Why you should care
Because war sometimes imitates art, and vice versa.
The man was no fan of the modern stuff. Despite being a very successful artist, Norman Wilkinson rejected the bold, contrasting colors and aggressive geometry of the cubists, preferring to stick to his very realistic naval battles and idyllic landscapes. But that didn’t mean turning his back on new ideas altogether: In fact, while sweeping the English channel for mines in 1917 as a British naval lieutenant, Wilkinson had a modernist revelation: The 38-year-old imagined dancing, strangely curved lines, jagged geometric figures and lots of color. But unlike Picasso, who aimed to evoke emotion with colors and shapes, Wilkinson wanted to “dazzle” the enemy and win the war.
The Cambridge-born painter is credited with creating one of the most innovative and visually stunning defense strategies of World War I: dazzle camouflage. Other artists and scientists like British zoologist Joseph Graham Kerr proposed similar ideas, but Wilkinson’s idea prevailed. Designed to confuse rather than hide, dazzle camo used bold, contrasting colors and expertly placed geometric forms to throw off German U-boat gunners.
If the perception of heading, range and speed could be distorted, then target interception becomes very much harder.
Dr. Nick Scott-Samuel
For gunners to hit their targets — often as far as 1,900 meters away — they had to anticipate exactly where their targets would be on impact. Measurements had to be done quickly because gunners had to drop their periscope in under 30 seconds to avoid giving away their own positions. Dazzle camouflage played off these time pressures, using optical illusion to throw off enemy measurements.
“The original aim of dazzle camouflage was to make [the gunner’s] task even harder,” says Dr. Nick Scott-Samuel, professor of experimental psychology at the University of Bristol and a dazzle camouflage researcher. “If the perception of heading, range and speed could be distorted, then target interception becomes very much harder.” All three of these factors could theoretically be upset by dazzle patterns, he explains. Bold curves in the front of the dazzled ship created false bow waves, patterns at the bow and stern confused which end of the ship was being viewed, and expertly placed shapes on smoke stacks could suggest the ship was approaching from another direction.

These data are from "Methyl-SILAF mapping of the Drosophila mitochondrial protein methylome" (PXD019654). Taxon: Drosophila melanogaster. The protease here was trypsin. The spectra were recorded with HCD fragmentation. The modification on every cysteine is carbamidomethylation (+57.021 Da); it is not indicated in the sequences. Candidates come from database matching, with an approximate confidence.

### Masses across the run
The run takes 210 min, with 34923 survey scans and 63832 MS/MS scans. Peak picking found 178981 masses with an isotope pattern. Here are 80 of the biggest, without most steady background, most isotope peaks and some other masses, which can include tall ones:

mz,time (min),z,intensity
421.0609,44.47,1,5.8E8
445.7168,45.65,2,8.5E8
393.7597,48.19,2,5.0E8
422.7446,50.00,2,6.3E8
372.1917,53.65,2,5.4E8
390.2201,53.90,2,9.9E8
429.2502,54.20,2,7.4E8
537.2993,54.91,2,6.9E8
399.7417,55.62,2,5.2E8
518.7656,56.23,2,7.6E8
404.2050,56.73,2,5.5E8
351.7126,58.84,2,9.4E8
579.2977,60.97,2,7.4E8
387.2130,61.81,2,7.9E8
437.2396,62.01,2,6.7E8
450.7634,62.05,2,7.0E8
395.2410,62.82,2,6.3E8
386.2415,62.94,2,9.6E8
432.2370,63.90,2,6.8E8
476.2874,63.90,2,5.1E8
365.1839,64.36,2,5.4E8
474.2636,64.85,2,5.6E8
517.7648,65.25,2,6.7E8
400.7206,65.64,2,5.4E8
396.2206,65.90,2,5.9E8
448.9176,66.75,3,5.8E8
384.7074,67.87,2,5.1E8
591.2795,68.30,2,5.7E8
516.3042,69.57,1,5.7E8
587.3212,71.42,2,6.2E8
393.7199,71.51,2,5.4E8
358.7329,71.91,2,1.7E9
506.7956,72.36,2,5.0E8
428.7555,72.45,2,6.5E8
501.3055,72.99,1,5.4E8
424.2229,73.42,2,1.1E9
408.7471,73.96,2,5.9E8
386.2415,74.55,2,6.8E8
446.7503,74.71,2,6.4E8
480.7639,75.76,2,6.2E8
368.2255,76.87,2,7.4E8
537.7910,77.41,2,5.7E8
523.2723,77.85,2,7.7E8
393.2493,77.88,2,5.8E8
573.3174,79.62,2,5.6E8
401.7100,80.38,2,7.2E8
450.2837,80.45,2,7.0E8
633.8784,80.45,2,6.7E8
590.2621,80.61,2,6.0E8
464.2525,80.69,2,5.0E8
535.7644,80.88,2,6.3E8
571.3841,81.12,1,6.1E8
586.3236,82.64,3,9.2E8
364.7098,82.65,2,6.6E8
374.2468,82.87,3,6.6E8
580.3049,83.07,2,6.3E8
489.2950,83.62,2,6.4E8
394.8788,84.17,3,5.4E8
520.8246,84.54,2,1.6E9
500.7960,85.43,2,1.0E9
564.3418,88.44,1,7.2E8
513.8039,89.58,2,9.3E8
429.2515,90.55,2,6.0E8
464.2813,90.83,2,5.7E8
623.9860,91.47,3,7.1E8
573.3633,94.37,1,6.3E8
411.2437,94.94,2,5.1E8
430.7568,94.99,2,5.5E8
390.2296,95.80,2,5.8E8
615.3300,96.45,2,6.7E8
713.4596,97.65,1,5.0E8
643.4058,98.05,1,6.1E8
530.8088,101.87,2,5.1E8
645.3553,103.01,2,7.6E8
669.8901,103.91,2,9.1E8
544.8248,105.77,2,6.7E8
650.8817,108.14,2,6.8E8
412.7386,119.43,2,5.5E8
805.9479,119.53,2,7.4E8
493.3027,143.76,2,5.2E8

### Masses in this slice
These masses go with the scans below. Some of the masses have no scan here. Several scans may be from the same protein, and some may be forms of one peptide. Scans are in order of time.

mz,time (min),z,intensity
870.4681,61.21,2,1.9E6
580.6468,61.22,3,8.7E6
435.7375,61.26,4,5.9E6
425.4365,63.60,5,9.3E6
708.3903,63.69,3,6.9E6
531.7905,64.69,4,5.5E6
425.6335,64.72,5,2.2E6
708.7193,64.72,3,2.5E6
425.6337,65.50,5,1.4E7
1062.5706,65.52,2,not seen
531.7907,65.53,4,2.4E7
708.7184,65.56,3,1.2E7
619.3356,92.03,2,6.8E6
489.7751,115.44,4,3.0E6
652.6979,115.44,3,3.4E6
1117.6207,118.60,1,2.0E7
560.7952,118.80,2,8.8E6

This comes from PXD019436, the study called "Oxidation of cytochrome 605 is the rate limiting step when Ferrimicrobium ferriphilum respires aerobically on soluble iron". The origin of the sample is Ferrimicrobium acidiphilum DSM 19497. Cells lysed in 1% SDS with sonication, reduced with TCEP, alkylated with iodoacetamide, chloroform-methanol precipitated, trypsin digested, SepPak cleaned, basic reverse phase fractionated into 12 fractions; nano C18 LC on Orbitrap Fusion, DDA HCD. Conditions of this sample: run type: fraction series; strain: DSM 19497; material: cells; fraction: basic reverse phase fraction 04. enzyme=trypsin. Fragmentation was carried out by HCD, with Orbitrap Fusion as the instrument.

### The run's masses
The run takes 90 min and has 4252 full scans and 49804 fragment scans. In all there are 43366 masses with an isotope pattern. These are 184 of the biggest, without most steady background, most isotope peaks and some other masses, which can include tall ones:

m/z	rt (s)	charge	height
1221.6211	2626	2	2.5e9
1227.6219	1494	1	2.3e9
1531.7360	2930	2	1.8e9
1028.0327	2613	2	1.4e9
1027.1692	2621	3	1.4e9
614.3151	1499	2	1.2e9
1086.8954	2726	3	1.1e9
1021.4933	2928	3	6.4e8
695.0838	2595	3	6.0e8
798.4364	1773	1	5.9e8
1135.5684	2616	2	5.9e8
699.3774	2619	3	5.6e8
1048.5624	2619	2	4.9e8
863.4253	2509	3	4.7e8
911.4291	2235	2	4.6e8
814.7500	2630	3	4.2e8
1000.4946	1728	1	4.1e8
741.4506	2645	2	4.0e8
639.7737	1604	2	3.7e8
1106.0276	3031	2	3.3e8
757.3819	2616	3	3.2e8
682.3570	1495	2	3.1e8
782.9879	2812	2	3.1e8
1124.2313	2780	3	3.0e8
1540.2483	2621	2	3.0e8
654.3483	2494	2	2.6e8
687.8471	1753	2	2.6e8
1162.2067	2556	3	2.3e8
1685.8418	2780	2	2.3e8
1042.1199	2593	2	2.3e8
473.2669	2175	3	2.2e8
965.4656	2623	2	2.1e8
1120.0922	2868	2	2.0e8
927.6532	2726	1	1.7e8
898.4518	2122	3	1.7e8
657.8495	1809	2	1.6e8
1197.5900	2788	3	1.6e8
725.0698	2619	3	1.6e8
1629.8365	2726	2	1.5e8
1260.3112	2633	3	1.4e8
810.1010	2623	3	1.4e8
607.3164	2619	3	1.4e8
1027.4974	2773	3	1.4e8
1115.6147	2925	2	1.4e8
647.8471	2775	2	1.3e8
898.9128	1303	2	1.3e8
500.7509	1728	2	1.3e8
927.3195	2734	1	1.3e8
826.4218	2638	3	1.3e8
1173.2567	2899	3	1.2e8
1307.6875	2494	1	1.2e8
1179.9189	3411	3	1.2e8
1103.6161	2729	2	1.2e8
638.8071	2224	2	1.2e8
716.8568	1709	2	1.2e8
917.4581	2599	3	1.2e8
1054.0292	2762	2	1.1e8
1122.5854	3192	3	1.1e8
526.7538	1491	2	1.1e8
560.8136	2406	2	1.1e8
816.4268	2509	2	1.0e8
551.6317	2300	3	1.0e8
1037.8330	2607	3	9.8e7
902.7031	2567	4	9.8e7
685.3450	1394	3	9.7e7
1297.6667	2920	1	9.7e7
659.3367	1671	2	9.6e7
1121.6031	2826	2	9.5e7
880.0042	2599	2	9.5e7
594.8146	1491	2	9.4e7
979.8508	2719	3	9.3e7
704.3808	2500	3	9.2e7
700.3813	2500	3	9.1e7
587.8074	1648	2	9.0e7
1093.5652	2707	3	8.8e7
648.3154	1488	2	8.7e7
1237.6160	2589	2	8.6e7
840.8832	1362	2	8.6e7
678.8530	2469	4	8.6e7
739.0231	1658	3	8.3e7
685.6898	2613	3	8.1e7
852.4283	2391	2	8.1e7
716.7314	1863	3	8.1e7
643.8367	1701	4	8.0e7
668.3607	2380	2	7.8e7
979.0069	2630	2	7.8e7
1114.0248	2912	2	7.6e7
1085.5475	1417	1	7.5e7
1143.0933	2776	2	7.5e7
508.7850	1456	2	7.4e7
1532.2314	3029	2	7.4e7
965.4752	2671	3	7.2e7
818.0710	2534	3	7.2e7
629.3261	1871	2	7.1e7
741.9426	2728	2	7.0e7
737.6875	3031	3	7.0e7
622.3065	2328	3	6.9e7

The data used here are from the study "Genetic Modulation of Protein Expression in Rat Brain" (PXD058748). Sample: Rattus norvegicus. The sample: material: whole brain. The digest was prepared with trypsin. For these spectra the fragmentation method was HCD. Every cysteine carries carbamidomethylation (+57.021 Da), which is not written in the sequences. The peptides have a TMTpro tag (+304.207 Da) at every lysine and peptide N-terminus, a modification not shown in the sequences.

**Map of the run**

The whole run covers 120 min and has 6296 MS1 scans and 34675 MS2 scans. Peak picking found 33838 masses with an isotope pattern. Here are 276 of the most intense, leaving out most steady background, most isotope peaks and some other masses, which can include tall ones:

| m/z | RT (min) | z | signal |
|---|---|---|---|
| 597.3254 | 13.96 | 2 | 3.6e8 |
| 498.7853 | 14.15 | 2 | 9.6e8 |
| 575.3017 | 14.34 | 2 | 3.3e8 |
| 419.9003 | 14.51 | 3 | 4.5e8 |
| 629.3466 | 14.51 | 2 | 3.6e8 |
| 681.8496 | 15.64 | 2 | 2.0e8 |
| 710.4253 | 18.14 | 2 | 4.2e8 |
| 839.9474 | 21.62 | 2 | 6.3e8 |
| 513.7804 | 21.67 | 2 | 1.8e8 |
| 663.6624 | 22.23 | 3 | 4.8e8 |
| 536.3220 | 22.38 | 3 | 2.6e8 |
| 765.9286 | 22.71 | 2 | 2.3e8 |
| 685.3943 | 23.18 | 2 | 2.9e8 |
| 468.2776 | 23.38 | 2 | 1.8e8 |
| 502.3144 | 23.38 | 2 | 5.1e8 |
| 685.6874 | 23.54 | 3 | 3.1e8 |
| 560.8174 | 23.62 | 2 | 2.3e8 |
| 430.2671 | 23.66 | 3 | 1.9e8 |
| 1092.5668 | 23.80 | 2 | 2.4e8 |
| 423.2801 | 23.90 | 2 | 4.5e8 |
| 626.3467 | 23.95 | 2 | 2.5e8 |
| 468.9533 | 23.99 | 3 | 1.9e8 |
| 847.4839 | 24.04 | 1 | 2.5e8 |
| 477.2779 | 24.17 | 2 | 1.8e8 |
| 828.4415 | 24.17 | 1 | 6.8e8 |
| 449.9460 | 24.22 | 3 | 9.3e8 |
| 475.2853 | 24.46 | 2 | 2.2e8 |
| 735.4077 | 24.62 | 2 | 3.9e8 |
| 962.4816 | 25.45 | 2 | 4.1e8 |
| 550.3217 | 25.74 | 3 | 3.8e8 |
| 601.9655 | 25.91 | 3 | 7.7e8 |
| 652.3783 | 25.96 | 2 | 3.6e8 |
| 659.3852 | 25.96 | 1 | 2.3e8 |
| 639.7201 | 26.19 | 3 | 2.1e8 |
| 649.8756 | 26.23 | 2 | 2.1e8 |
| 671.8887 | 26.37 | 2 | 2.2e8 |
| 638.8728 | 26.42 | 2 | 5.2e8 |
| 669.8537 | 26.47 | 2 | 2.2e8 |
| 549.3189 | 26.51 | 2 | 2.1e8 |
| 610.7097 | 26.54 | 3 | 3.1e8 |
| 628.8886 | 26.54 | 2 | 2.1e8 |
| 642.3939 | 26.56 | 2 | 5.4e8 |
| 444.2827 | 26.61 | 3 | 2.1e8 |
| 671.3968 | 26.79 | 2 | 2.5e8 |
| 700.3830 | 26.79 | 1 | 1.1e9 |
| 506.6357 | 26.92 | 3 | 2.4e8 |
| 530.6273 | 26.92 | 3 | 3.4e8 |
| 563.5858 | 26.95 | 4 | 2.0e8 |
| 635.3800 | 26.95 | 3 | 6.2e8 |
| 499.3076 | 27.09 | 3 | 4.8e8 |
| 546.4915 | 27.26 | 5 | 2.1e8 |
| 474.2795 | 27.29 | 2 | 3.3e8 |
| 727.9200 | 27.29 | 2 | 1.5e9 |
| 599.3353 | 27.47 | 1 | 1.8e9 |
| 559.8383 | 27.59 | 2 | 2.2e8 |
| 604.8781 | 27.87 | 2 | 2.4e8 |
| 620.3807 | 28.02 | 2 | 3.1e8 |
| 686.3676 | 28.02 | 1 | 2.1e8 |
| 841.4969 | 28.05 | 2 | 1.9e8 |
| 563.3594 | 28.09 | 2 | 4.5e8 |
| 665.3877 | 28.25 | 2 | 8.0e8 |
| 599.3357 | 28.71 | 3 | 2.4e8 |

Dazzle camo may sound eccentric today, but it was far from the craziest form of ship concealment the desperate Allied forces entertained. German U-boat technology was devastatingly efficient, and with the Kaiser’s January 1917 declaration that all ships, including civilian vessels, in the war zone be torpedoed, the Allies were ready to try anything. This included inventor Thomas Alva Edison’s proposed plan of disguising ships as islands by using tarps and trees.
But unlike other ill-fated camouflage ideas, dazzle camo seemed to work. It even got the better of King George V, who was stumped by a scale model simulation of it in October 1917. In May, just five months earlier, Wilkinson had been granted permission to test his idea on the HMS Industry, the first ship to be painted in “dazzle” style. The small ship fooled coast guards charged with guessing its location, resulting in the Admiralty commissioning 50 dazzled troop ships, a number that rose to 4,000 by the end of the war. Every dazzle ship was covered in a unique color and pattern formation to avoid German gunners from sussing the patterns. Artists, set designers and sculptors all contributed by coming up with ever new and confusing themes.
The general public, used to the austere gray of traditional battleships, were stunned by the vibrantly colored vessels that littered every British port. Dazzle became a cultural fascination, even inspiring the world of fashion. On March 12, 1919, the Chelsea Arts Club held a wartime fundraiser called the Dazzle Ball at London’s Royal Albert Hall. Attendees dressed in avant-garde evening wear with fabric mimicking the bold geometry and colors of the camouflage. In fact, “razzle dazzle,” as it was known in the U.S., became so popular that Pablo Picasso, once quoted as saying that “great artists steal,” claimed that he was the creator of the innovative camouflage.
As popular as dazzle camo became, the jury is still out on its effectiveness. Dazzled ships were about 11 percent less likely than those without the art to be struck or sunken by torpedoes. But “there’s no reliable contemporary evidence that dazzle worked,” says Scott-Samuel. Still, dazzling attempts to conceal planes and troops in wartime continued well into World War II. But battleships were never again painted in the full flamboyance of World War I.
Today, it’s seen by scholars as a fascinating collision of pre- and postwar sensibilities; the erratic freedom and experimentation of the first decade of the 20th century met with the stunned sobriety of war. But one modern ship is painted in the style of Wilkinson’s vision — a superyacht designed by pop art sculptor Jeff Koons, and it sails the high seas under the name Guilty.